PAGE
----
University Marketing + Communications
HIGHLAND HEIGHTS, Ky. – How does economic inequality divide our community? And how do we, as a region, bridge that gap to create a more fair and just world for people from all walks of life?
A daylong summit at Northern Kentucky University on Friday will convene experts from across Greater Cincinnati and Northern Kentucky to seek answers to those questions.
“Economic Inequality Summit: Building Just Communities” is part of a yearlong initiative called The Great Divide, led by Scripps Howard Center for Civic Engagement, the Honors Program, and NKU’s Office of Inclusive Excellence, in collaboration with the American Democracy Project.
“This summit will present different narratives surrounding the issue of economic inequality through the voices of community leaders, students, and faculty. Participants will also engage in a collective solution-oriented process designed to generate new solutions to the social issue of our times,” said Dr. Kathleen Roberts, Senior Advisor to the President for Inclusive Excellence.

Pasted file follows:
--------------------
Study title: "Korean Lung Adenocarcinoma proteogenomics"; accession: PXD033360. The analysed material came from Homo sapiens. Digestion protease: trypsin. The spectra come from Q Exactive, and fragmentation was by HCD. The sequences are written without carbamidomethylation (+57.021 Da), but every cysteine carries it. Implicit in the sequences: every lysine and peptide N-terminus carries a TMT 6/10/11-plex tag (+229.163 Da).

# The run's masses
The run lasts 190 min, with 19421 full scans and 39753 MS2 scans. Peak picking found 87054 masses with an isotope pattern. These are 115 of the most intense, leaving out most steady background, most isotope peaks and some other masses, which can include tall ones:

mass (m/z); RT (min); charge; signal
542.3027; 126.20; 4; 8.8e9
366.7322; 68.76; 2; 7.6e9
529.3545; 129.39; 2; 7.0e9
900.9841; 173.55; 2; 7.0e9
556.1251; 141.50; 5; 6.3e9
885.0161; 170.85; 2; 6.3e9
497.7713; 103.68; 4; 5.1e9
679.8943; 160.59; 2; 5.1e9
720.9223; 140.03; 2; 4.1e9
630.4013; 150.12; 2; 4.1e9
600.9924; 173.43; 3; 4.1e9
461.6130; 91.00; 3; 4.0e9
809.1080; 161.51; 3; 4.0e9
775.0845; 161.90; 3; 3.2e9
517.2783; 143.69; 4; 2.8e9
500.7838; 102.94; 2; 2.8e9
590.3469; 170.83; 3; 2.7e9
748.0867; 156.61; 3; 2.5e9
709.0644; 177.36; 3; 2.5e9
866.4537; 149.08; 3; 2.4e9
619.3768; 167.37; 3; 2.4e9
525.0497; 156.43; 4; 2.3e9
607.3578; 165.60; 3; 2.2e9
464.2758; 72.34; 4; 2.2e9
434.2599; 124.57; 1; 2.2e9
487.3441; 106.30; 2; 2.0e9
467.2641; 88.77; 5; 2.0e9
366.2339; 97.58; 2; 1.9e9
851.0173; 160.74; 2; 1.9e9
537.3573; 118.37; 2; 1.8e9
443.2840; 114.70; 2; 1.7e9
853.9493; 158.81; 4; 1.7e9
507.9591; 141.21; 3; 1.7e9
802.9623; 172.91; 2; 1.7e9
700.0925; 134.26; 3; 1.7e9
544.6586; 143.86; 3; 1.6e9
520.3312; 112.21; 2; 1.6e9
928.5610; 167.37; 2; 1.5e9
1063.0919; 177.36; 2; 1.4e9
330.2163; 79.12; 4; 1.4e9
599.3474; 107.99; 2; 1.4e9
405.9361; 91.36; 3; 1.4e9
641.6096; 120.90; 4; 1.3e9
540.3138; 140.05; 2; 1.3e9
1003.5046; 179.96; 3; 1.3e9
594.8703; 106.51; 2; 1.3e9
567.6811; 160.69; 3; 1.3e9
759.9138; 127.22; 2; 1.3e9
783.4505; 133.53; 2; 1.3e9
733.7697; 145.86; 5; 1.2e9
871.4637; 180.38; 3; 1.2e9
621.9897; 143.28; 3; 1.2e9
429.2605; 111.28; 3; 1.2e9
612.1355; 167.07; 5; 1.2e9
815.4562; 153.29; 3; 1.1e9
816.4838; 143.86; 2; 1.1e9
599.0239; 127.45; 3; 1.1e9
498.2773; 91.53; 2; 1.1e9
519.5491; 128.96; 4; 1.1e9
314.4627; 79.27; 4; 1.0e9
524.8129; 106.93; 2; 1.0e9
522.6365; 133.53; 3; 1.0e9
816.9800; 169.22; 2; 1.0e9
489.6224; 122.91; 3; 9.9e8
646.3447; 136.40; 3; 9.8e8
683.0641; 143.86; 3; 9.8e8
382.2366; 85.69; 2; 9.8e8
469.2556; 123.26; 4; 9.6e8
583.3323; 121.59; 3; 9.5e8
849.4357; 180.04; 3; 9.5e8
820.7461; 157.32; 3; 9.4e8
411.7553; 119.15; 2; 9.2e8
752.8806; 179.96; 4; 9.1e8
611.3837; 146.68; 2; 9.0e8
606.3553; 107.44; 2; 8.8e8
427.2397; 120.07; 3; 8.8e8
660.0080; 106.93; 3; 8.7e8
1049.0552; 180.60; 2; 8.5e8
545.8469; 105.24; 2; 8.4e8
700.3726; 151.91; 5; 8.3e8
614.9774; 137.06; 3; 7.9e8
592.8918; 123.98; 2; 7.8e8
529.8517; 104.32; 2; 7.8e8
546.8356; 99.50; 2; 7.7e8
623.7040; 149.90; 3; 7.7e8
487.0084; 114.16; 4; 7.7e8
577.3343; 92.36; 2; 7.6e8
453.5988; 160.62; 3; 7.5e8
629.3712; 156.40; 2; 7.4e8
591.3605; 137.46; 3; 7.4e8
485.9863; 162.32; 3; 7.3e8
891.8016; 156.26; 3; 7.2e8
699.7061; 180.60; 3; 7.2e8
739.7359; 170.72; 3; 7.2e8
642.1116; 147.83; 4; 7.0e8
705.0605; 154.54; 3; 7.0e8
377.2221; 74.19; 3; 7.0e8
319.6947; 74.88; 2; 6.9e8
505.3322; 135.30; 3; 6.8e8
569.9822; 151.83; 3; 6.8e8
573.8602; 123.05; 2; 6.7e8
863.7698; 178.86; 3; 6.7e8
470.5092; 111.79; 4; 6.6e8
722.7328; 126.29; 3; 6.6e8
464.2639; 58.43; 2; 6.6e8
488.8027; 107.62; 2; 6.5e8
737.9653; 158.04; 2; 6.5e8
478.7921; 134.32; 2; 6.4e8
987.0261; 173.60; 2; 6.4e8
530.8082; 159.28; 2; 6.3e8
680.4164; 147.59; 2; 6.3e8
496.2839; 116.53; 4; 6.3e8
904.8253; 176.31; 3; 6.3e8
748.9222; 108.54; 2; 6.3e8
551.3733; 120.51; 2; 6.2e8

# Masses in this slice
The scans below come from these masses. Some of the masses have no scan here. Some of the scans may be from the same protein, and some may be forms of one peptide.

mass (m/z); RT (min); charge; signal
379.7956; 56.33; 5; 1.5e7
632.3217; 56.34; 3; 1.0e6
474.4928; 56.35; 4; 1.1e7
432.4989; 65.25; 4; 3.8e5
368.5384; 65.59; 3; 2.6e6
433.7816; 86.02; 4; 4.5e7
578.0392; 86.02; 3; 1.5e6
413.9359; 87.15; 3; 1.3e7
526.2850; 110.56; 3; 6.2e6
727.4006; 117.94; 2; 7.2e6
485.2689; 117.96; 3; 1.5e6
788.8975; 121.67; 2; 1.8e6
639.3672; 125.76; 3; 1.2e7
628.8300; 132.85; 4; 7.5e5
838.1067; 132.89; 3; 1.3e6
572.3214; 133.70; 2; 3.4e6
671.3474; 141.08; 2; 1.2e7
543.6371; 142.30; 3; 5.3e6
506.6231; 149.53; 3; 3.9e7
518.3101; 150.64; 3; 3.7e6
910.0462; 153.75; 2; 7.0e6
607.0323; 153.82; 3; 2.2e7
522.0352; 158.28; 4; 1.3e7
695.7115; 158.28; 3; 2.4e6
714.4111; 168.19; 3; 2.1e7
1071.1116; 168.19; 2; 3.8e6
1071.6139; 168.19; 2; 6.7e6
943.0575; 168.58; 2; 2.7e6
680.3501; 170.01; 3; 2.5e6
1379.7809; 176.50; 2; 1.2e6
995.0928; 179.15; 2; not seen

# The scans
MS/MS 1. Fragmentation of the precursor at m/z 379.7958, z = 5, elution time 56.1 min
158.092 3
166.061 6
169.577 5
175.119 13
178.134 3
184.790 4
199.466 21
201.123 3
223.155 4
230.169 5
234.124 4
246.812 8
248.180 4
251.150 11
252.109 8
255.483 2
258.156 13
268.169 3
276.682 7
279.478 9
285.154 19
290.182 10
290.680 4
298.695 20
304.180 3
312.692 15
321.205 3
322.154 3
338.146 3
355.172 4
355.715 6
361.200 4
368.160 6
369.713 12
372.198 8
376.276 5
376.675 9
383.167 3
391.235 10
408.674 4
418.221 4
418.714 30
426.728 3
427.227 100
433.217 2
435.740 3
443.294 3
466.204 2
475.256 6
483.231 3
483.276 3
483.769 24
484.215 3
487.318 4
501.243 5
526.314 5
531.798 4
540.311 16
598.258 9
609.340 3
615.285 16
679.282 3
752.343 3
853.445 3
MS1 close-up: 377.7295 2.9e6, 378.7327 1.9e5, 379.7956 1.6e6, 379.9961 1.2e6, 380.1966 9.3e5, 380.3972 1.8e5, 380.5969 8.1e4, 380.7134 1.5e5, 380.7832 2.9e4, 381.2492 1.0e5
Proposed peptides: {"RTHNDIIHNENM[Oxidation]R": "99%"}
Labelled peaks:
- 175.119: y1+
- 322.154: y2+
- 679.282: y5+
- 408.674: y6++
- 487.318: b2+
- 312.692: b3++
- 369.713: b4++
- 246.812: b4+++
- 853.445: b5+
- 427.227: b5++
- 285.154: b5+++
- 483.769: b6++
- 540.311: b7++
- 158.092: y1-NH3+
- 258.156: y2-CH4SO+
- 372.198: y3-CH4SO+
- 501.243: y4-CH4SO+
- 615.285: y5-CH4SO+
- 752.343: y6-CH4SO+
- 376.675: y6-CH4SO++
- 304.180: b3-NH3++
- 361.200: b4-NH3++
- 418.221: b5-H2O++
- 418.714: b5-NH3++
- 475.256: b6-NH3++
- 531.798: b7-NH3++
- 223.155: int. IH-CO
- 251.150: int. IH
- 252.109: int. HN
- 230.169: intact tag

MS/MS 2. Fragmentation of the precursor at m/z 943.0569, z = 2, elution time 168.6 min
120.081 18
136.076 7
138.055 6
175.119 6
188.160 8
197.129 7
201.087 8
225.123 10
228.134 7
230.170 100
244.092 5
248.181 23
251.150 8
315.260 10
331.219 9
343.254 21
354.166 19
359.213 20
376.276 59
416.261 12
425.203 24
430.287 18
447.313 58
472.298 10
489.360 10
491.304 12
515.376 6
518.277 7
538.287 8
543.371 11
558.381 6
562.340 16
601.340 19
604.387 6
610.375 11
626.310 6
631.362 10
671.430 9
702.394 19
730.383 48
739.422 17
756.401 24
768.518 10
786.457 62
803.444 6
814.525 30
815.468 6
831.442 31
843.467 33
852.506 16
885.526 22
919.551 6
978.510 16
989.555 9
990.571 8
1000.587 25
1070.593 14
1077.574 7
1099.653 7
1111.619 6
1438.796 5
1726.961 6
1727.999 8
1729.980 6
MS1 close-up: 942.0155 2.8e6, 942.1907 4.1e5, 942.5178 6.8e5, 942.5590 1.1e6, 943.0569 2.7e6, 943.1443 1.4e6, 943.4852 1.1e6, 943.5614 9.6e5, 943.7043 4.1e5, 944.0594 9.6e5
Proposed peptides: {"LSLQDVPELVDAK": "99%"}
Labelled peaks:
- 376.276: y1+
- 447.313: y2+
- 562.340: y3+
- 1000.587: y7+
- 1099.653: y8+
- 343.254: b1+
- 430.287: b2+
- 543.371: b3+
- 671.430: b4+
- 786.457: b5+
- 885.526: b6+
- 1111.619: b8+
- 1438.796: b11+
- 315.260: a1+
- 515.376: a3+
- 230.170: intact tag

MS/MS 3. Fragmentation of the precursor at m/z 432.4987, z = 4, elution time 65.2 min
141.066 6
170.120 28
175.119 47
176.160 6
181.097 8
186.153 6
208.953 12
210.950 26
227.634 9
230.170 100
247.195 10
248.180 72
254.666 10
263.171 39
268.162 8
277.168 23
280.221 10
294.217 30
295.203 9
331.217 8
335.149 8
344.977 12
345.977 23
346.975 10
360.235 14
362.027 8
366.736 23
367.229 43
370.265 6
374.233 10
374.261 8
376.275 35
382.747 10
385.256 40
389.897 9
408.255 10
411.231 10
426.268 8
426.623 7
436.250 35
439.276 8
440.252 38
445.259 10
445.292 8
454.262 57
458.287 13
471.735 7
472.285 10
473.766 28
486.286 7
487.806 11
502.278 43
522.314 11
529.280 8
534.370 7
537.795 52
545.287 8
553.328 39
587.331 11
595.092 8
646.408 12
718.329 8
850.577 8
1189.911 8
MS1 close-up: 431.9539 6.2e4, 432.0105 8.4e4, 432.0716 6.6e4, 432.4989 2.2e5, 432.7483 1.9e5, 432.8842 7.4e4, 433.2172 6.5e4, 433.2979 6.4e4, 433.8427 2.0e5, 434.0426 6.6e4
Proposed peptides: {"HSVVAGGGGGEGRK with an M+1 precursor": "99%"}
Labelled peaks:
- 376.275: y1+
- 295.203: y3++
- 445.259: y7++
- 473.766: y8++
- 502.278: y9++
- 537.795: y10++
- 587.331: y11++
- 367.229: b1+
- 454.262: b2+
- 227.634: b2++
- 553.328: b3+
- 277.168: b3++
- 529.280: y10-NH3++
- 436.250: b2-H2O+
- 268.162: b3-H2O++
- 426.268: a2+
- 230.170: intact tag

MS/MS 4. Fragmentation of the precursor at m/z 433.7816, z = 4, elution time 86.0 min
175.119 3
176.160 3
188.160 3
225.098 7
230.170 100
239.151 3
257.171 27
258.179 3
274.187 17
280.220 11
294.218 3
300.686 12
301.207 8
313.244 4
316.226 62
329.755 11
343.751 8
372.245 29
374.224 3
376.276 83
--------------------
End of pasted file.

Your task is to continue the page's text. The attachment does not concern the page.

The event will include workshops by Ohio Justice and Policy Center director and Chase College of Law professor David Singleton, who will discuss the school-to-prison pipeline; Cincinnati author Alice Skirtz, who will discuss urban gentrification and its impact upon the poor; and Cincinnati author Peter Block, who will discuss building an economy rooted in compassion. The day will conclude with a creative solution-oriented process to engage all the voices in the room.
The summit is 9 a.m. to 3:30 p.m. Friday, April 8 in the James C. and Rachel M. Votruba Student Union Ballroom on NKU’s Highland Heights campus. It is free and open to the public, and attendees are welcome to come and go throughout the day. The event is sponsored by NKU’s Office of Inclusive Excellence, the Honors Program, and the Chase College of Law Center for Excellence in Advocacy.
For information or to reserve a spot for the luncheon, please visit http://tinyurl.com/EIsummit.